Although I had a great childhood and upbringing, my parents blamed themselves for something they did or did not do. There was never a specific point of accountability but rather a pessimistic and looming thought they must have done something wrong. I was able to pick up on their empathetic parental instincts and early on used that to my advantage. It would always get me bailed out of a tough spot; provide me with an alibi, or the financial means to quench my ever-needy opiate receptors. I soon realized the trend that the people closest to me would often enable me to keep getting away with things that I wanted to do, despite the caustic effects it was creating in my life. Despite that, I used everyone around me to meet my addiction latent agenda because of no other reason than I could….. and it was easy.
The thing about addicts is that we know we are addicted. It usually starts off simple enough like social drinking or recreational drug use. Sometimes it’s just a little pot on the weekends, sometimes its one of these to sleep better, one of those for this unrelenting back pain, and another prescription from my doctor because I really need it. I was a little mix of all the above. Through the cacophony of my all-consuming “extracurricular activities”, I graduated top ten in high school, 4 years of the college dean’s list, and successfully defended my dissertation to cap off graduate school. While I would like to accept full credit for my academic accomplishments, it was really due to a well orchestrated and self-administered pharmacologic balancing act that would even make the best alchemist envious. Sleep, wake, energy, relaxation, recreation, anxiety, confidence, depression, and self-esteem all controlled by exogenous chemicals. What I failed to realize was that I had physically and mentally deteriorated to a state were acquaintances were leaving, friends were worried, and my family was crying. By social standards, I was a success therefore believed I had things under control.
To prove my family wrong, I would stop immediately and without trouble. After years of using pills, I stopped completely. That lasted no more than 8 hours. I was immediately flooded with nausea, anxiety, fear, restlessness, and general discomfort. I would sneak off to “pop a few pills” to stop the symptoms while simultaneously proclaiming to my family “See, I told you so”. Their response was “Just Stop!” I was out of control and now preferred to be alone. When my family saw me, all they could say was “Please, Just Stop”. I was working just to support my habit and gladly bartered suitable living conditions for my next fix. When my dad found me sleeping in my car he looked at me with tear filled eyes and said, “ Just stop”. This went on for months and months. After I was let go from my job, I quickly turned to the streets for a quicker and more affordable alternative. I lost it all, my health, my friends, my financial security, all meaningful relationships, time, and most importantly, my will to survive. I was incredibly shame filled. You know the difference between shame and guilt? Guilt means you feel bad because you did something bad and shame means you are a bad person because you did something bad. In my mind, I was a bad person, a very, very bad person and didn’t deserve to be treated otherwise. I was being told how bad I was for years and I found out that there was a pill for that too.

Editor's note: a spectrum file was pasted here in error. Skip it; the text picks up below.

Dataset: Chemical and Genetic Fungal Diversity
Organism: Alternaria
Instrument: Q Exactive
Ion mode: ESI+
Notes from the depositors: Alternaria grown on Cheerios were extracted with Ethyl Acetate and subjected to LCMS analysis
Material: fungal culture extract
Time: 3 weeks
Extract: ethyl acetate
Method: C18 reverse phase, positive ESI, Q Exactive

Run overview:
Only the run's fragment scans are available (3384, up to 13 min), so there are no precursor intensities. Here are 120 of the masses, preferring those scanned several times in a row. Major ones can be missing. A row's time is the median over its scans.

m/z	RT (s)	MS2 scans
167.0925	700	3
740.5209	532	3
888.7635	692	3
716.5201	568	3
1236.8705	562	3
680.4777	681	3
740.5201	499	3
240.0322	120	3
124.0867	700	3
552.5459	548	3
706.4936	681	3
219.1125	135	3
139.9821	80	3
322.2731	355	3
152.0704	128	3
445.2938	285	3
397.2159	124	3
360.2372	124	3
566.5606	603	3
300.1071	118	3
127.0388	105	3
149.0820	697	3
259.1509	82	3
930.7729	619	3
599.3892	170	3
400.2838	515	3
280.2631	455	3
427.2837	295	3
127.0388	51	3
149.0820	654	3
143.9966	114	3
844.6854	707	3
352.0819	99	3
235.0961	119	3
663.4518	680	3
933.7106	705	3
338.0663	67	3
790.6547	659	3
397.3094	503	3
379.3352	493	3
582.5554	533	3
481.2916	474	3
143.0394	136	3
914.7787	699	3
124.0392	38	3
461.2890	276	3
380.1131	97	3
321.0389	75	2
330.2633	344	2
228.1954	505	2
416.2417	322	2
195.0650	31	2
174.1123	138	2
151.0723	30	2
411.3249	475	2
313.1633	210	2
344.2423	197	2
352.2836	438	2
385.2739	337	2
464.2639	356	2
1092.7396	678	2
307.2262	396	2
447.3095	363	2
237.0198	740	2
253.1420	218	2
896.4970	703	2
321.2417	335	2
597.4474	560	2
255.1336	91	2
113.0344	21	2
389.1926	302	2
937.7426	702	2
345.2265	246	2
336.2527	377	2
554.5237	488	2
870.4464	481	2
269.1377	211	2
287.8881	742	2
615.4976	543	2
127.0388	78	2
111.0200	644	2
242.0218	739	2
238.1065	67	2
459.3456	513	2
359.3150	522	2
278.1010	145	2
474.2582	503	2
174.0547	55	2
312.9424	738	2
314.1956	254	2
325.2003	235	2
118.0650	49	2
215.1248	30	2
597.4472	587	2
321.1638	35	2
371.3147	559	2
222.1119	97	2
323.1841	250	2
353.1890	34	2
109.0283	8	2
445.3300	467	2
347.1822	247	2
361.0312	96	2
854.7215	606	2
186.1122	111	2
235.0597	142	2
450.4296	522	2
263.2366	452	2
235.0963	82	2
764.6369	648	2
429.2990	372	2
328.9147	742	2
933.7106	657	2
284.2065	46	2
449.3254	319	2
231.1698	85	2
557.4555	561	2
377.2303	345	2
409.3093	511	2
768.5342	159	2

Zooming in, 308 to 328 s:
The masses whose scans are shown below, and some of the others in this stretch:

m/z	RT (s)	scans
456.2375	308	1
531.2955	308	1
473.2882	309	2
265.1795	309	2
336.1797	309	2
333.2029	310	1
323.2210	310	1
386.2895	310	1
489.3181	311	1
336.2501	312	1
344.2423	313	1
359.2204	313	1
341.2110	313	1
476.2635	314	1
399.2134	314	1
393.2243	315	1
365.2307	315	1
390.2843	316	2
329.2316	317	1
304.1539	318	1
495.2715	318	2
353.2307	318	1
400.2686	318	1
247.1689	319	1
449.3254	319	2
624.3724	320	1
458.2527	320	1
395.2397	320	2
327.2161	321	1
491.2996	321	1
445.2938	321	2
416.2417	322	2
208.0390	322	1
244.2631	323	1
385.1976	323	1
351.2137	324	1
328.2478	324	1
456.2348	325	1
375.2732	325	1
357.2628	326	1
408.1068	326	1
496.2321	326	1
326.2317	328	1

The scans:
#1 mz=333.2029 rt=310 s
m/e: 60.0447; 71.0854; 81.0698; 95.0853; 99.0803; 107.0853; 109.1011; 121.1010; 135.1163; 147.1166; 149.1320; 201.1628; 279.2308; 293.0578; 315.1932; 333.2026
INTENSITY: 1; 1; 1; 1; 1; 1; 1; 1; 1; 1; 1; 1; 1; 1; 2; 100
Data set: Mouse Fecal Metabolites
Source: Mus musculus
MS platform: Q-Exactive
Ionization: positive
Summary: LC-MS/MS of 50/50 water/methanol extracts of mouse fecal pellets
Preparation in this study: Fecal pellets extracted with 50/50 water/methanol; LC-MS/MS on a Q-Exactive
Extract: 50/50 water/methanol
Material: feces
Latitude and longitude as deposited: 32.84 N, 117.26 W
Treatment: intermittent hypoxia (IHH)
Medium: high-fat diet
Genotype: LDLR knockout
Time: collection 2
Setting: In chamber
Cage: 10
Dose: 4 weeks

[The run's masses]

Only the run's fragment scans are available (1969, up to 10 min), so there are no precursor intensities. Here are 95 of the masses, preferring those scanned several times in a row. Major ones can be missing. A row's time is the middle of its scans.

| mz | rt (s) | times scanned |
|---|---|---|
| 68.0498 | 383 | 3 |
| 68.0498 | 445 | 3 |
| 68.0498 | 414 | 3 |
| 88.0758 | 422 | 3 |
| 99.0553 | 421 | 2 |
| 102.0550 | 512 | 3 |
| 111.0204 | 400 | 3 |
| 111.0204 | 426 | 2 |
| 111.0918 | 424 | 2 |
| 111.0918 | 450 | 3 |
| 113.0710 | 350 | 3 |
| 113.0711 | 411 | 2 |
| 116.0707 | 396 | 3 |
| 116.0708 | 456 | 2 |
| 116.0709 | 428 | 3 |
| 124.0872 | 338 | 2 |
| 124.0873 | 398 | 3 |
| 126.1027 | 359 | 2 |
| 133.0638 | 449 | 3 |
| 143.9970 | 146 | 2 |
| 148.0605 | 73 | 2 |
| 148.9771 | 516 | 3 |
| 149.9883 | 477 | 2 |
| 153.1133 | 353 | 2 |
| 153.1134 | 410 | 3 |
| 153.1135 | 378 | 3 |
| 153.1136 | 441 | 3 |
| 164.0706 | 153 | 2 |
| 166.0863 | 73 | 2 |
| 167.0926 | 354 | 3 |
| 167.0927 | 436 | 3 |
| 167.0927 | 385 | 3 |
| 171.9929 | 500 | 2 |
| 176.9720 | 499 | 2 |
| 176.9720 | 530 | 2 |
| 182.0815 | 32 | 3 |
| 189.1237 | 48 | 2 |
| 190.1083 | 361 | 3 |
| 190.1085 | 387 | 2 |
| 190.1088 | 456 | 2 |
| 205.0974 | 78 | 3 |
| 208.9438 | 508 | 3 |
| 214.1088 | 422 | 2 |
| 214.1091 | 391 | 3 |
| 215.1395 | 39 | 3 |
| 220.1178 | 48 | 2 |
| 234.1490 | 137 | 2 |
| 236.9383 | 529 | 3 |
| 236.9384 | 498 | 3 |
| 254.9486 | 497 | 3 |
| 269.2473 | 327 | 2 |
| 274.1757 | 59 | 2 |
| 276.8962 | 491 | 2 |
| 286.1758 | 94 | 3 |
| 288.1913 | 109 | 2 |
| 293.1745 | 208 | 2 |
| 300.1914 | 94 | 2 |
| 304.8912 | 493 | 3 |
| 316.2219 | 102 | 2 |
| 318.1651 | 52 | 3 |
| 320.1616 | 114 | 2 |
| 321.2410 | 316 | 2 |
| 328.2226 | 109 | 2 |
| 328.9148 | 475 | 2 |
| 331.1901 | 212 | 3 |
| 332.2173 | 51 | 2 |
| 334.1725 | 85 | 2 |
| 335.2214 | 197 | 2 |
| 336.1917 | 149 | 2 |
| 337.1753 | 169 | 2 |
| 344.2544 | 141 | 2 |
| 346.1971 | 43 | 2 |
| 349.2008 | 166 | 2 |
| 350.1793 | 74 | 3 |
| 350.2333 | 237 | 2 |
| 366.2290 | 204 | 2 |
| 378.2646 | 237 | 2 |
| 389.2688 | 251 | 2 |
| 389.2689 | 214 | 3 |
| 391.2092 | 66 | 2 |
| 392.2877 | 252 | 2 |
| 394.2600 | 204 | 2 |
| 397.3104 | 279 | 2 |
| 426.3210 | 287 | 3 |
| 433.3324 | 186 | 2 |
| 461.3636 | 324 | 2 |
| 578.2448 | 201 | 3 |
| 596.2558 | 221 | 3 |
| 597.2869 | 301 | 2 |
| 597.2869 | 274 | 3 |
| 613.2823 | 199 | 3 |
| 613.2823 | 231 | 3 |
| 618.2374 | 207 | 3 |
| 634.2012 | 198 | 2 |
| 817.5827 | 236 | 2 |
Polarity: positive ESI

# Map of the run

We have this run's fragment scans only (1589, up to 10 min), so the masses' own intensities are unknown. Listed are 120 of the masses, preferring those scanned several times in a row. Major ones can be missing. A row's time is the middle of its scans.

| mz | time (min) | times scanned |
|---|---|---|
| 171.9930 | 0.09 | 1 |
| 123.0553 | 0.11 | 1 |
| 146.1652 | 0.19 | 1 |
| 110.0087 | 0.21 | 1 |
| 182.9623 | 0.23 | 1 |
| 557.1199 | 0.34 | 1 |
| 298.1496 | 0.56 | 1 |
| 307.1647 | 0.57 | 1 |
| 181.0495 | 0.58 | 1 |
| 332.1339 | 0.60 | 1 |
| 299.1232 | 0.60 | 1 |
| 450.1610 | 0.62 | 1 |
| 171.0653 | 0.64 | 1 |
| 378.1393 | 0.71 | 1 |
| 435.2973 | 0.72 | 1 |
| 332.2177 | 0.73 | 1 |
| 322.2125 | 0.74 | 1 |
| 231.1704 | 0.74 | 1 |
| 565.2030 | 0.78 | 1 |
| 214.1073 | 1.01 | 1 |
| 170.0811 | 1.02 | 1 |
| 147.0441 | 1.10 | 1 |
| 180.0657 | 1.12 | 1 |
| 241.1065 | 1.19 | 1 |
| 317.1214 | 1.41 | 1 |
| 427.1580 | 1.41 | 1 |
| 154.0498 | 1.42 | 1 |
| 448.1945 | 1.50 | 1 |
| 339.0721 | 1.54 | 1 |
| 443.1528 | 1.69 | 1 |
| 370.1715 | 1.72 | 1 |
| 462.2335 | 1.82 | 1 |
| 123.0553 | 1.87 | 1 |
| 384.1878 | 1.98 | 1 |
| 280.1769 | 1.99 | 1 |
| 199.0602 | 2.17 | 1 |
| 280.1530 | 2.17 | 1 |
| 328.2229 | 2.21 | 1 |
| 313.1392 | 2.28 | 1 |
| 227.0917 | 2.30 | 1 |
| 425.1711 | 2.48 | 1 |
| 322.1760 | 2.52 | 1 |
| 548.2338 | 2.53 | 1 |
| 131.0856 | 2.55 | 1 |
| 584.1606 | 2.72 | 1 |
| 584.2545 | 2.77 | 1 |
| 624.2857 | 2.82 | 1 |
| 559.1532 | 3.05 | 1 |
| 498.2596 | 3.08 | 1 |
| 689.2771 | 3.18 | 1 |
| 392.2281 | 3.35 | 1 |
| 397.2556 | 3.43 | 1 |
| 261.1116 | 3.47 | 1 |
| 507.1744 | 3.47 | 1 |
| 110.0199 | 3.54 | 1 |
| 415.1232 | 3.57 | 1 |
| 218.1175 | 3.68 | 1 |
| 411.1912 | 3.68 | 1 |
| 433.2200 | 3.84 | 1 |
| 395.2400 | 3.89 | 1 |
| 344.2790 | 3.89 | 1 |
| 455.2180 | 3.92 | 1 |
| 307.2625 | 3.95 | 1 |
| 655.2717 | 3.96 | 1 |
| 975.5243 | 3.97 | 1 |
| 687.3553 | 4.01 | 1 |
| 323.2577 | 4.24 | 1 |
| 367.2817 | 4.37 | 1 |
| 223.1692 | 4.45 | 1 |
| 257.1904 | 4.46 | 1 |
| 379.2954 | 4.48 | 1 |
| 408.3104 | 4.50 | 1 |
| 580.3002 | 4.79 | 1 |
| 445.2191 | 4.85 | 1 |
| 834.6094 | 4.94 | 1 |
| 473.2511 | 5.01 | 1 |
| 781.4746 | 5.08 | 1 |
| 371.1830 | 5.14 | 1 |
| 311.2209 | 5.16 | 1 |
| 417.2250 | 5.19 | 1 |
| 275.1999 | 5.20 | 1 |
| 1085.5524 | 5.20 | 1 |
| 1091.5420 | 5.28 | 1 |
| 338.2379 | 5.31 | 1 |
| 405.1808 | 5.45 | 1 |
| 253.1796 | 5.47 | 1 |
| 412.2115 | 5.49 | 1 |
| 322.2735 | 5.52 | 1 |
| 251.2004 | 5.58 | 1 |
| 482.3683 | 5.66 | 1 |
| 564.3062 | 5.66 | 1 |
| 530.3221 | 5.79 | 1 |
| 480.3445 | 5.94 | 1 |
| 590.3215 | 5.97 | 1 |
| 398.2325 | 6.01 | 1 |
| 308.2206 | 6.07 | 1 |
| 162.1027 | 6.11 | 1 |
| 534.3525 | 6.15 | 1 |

I found my way into a treatment center because I literally had no other option. I was living in my personal hell every day and everything I touched burned to the ground. I needed to get help. Ill never forget when the treatment center asked why I was there. I said, “I have hit rock bottom”. Without missing a beat, my counselor said, “While you are face first at your rock bottom, look around for the trap door, you can still go lower”. That made all the difference to me at the time.
I was asked to write this and share my experience and any advice I have. I want to tell everyone that being an addict or an alcoholic is not fun. It is a living hell. We know we need help but if “Just Stop” was the answer, we would all do it. It just doesn’t work like that. I would encourage you to get help for yourselves before you try to help your loved one. Make sure that YOU understand addiction and what to do to take care of yourself first and the addict only after that. If you are struggling now, just know that you are not a bad person, you just got off track somewhere and need a hand up. On March 23, 2017 I will celebrate 8 years of sobriety. I am grateful, healthy, back on track, and did I say grateful? Ill leave you with this final thought, being in recovery and living a healthy life does NOT open the gates of heaven to let you in, it opens the gates of HELL and let’s you out.